Friday, December 14, 2007

Inflation vs. Unemployment v.2

This is an update to a chart I posted earlier today. It includes the most recent CPI data. You'll really need to read the previous "Inflation vs. Unemployment" link below to have any idea what this chart is supposed to show. It is probably my most complicated chart to date.

I can summarize the results though. The inflation number came out today at 4.3% year over year. We're being dragged kicking and screaming up away from deflation and towards the blue trend line. Meanwhile, unemployment is beginning to creep up too (~4.7%) so we're also being pulled to the right as well. As far as this lagging chart is concerned, both of these two forces are baked-in.

This does not mean that future inflation is guaranteed. This is all just looking in the rear view mirror and hoping to make some sense of it. However, it does support Bernanke's deflation isn't going to happen here mindset. We were clearly diving into the deflationary abyss and bounced (at least in my opinion).

See Also:
Inflation vs. Unemployment
Trend Line Disclaimer

Source Data:
St. Louis Fed: Civilian Unemployment Rate
St. Louis Fed: Consumer Price Index for All Urban Consumers: All Items


Anonymous said...


You have proven that there is no method to the madness. The simple solutions are usually the best.

We should have a policy of no inflation.

Anonymous said...

I still think that Kasmir Petrov has it right. Eventually asset inflation will spill over into cpi stuff.

In other words, measured inflation per the cpi will rise while assets such as stocks, bonds and housing will deflate. I'm not sure how the increase in the inflation component of TIPS will fare against the drop in bond values.

I'm also not sure the majority of Americans have enough money to cause prices to rise here, so perhaps the price increases will come from China.

Stagflationary Mark said...


The simple solutions are usually the best.

Unfortunately, we're now stuck with a complex system that requires complex adjustments lest the whole system collapse.
A comically involved, complicated invention, labboriously contrived to perform a simple operation - Webster's New World Dictionary

We've got the Rube Goldberg financial innovation machine at our disposal. If I had my way it would be in the disposal.

Anonymous said...

I can’t help that thinking in terms of dollars misses the point. Savings means deferred consumption. Let’s pretend we are an agrarian society paid in bushels and also used it as our tradable commodity. For many years we were a growing society that used innovation to make each years harvest more productive. Each year after the harvest people put the store of grain in the community granary and were issued new bushel buckets to make sure no one cheated. After awhile some people learned that they could borrow from future production for homes, household wares, trips abroad etc. and since each year they were more productive the amount they borrowed in the past became more insignificant. The granary owners liked people borrowing because they were owed more grain in the future. However the weather turned and they had several bad harvests in a row. People began to stop borrowing as much which effected the people who were not directly involved in the fields. Since by this time the non farmers were in the majority they began by letting the village elders know their displeasure. One village elder Ben had a bright idea. When we issue the bushel buckets this year we will make them slightly smaller so everyone will feel they have more and they will continue to borrow and spend. It worked like a charm. In fact each year they got more clever at it and were able to determine exactly how far they could push the villages the bushel miniaturization expectations. It even felt like they were having a much more productive economy but in actually they were just emptying the granary. A bushel would not buy what it used to and some people began to cut back because the other necessary items were getting more expensive. Again people began to get laid off but the elders were out of new ideas. To tell people that they had to defer consumption would get them thrown out of their cushy jobs. (They were employed by the people who ran the granary). They began to get more aggressive in the way they manipulated peoples bushels minaturizations expectations and what defined whether a person was really employed. Some people started to save their grain outside of the village granary. The village elders heard of this and passed laws against the hoarders. The hoarders knew that you cannot continue to borrow what you do not produce. However it became unpatriotic not to be in debt and do your part to keep others employed. Others kept borrowing because as long as the granary lent them bushels they were not starving. When the granary finally ran out of food everyone was destroyed except the village elders who had for years setting up residences in another village.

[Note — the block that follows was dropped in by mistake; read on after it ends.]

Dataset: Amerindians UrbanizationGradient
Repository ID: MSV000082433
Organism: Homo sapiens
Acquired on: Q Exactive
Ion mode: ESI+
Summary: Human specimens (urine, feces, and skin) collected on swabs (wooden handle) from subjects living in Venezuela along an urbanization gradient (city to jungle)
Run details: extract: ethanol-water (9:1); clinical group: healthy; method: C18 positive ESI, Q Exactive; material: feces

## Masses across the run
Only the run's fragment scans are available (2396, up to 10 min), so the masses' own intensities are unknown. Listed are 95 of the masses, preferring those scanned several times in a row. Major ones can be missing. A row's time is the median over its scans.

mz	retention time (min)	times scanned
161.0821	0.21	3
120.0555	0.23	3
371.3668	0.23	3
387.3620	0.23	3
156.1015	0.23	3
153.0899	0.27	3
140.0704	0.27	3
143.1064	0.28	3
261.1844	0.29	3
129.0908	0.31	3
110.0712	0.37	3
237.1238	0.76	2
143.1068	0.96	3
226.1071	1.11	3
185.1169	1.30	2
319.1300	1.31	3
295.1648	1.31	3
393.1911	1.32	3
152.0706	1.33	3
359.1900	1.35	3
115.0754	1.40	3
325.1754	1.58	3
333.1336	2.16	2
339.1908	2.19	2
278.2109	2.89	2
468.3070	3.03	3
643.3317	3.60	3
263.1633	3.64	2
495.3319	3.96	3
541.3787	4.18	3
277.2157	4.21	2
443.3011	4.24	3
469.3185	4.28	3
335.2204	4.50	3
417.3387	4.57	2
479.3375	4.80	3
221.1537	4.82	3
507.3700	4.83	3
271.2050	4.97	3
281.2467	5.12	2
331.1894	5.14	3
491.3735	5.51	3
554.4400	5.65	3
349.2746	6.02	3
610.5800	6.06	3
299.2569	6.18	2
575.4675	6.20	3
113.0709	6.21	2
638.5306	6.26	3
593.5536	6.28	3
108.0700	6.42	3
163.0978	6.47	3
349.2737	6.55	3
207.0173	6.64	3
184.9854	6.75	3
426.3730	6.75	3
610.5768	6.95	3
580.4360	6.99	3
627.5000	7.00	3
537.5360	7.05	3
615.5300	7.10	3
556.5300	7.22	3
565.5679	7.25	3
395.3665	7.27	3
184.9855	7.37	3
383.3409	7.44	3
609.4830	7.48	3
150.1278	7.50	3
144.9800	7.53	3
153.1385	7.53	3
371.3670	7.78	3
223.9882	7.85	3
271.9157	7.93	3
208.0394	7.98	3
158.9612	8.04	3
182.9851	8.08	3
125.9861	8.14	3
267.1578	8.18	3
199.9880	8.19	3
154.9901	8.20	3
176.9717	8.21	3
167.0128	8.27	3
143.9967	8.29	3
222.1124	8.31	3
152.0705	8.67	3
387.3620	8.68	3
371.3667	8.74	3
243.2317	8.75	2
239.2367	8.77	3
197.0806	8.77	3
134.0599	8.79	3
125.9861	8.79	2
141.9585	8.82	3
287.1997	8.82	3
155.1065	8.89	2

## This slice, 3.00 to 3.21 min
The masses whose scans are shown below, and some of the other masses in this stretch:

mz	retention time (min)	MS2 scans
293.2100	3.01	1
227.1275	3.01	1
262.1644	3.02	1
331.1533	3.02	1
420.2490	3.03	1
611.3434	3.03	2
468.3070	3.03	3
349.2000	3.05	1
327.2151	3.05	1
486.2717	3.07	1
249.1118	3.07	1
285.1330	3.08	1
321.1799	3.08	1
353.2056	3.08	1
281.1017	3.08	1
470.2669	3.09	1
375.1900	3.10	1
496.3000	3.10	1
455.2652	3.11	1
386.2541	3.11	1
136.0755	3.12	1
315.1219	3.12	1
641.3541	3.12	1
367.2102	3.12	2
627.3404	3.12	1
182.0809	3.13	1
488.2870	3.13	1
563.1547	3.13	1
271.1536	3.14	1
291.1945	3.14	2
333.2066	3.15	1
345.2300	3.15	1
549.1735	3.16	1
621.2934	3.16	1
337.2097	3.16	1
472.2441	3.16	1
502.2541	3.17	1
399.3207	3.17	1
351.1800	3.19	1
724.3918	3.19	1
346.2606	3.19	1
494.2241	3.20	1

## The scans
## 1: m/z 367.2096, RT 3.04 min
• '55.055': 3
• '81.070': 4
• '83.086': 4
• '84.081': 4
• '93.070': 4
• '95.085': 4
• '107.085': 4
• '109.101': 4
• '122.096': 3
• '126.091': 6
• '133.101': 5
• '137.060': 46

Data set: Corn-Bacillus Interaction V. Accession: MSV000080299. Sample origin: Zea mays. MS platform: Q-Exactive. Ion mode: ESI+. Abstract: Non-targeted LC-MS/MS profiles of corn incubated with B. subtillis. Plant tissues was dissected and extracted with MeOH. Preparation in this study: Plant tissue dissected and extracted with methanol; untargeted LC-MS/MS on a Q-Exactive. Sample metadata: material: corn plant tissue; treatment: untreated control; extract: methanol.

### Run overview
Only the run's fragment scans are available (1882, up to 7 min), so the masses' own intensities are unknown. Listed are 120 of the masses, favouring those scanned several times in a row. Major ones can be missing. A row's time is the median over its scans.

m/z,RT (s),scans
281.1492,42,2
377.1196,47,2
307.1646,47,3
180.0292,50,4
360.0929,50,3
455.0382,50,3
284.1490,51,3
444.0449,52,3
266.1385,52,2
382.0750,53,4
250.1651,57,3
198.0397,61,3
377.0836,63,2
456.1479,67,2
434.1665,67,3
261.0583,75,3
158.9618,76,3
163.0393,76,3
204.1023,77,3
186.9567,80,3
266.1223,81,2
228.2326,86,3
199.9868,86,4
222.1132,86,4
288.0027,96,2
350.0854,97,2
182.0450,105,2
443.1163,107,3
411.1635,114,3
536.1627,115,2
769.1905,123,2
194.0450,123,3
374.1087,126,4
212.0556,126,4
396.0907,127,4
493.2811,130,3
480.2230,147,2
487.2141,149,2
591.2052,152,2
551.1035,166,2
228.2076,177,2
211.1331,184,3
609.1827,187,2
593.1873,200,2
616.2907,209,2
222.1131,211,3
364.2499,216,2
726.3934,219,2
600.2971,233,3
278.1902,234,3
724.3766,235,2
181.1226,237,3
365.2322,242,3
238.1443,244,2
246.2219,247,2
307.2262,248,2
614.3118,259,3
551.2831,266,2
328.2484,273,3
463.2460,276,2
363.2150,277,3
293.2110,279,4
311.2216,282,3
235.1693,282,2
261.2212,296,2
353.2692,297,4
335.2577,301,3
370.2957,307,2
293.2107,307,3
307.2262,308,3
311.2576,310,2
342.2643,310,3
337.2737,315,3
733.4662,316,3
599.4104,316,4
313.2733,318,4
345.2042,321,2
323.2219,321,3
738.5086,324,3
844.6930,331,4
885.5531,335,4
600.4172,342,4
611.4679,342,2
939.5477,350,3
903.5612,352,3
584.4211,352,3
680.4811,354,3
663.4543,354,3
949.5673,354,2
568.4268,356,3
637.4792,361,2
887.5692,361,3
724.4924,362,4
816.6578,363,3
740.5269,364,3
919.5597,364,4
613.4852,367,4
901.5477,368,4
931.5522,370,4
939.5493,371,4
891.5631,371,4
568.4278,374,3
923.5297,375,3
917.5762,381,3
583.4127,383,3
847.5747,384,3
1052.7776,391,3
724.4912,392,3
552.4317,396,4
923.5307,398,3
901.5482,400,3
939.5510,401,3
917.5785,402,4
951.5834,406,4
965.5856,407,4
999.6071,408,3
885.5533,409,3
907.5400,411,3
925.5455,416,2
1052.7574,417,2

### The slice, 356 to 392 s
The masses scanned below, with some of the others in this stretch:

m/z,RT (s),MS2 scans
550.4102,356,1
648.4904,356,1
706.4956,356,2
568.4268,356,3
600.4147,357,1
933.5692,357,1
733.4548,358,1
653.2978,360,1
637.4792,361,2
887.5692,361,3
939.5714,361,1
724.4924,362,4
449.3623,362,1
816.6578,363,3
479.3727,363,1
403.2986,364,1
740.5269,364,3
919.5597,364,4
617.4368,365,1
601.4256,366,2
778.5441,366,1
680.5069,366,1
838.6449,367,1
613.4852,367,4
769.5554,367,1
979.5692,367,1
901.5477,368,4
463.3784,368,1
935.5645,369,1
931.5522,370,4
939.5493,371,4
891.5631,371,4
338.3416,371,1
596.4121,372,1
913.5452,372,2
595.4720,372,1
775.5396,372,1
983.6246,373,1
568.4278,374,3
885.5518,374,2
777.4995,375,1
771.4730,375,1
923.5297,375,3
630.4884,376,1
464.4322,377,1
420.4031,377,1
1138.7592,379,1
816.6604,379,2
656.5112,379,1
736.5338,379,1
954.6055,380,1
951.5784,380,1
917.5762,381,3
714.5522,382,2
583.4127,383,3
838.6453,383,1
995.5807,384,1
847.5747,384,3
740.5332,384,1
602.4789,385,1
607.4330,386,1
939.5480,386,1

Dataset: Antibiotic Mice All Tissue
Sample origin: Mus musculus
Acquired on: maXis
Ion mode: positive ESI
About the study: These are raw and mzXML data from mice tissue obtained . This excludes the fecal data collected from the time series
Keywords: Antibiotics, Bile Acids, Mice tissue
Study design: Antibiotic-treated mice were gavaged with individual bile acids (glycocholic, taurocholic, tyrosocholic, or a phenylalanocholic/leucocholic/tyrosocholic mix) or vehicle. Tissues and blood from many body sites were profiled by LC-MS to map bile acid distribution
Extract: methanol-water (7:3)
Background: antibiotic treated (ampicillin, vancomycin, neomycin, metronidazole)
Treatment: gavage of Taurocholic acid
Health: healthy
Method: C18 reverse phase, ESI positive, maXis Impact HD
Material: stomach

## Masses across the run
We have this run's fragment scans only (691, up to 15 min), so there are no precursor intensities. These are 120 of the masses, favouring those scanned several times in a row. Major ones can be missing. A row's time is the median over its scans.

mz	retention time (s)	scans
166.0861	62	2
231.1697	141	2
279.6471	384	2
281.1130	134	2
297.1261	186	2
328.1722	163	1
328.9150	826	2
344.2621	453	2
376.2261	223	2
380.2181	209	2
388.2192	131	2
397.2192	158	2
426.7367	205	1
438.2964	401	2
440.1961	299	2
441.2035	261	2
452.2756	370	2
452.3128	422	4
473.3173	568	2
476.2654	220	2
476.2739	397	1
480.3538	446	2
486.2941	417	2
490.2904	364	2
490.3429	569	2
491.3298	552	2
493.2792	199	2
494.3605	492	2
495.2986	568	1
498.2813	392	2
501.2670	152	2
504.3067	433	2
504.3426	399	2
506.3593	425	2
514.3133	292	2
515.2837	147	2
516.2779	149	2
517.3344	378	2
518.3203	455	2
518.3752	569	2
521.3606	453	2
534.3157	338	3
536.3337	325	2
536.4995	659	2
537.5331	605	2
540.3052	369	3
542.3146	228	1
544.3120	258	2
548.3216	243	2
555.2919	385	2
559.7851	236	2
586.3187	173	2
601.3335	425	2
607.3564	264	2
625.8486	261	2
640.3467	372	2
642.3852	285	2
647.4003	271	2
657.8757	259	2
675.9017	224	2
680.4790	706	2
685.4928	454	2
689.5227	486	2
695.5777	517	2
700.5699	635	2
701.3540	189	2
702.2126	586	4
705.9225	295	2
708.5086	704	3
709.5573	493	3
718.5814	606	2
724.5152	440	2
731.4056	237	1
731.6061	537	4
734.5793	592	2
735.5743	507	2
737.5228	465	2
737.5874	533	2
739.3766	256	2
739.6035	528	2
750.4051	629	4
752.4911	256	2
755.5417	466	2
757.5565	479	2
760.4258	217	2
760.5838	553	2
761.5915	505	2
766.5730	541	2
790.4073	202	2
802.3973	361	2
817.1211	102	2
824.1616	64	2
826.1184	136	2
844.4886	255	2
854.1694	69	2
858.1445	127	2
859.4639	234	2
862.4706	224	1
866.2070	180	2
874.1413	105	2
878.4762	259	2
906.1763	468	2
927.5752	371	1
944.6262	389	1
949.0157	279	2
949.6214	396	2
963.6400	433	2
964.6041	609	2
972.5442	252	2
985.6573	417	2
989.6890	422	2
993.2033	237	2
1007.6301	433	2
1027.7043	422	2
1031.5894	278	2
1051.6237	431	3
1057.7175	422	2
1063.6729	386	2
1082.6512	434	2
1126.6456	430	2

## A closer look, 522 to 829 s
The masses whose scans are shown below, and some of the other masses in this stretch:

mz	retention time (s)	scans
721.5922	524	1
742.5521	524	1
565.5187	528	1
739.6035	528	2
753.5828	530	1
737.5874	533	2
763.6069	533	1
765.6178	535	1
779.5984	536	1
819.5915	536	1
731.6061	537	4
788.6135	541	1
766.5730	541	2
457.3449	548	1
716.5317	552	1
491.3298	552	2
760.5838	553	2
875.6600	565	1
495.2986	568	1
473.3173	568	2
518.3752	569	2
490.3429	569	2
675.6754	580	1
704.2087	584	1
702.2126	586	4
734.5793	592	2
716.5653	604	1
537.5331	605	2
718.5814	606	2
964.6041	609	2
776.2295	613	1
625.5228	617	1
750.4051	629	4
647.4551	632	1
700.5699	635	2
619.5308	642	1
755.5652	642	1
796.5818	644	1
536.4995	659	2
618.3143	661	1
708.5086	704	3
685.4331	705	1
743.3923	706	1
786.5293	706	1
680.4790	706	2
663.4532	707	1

Stagflationary Mark said...

abby normal,

I think you summed up why I think canned goods are a decent store of value these days and why I've joked that our fractional reserve banking system couldn't work if dollars were backed by canned green beans.

How could the banks loan out more than one can of green beans if only one can was deposited? Further, how could they keep a can of green beans for themselves? It sure would be tricky, to say the least.

I'm sure the government would think of something though. If nothing else, perhaps they could endorse "toxic" green bean loans and fine people for trying to eat the currency (much like the recent decision that melting pennies is illegal).

Anonymous said...

Abby N.

Sadly, the vast majority has no concept of the destructive powers working against them.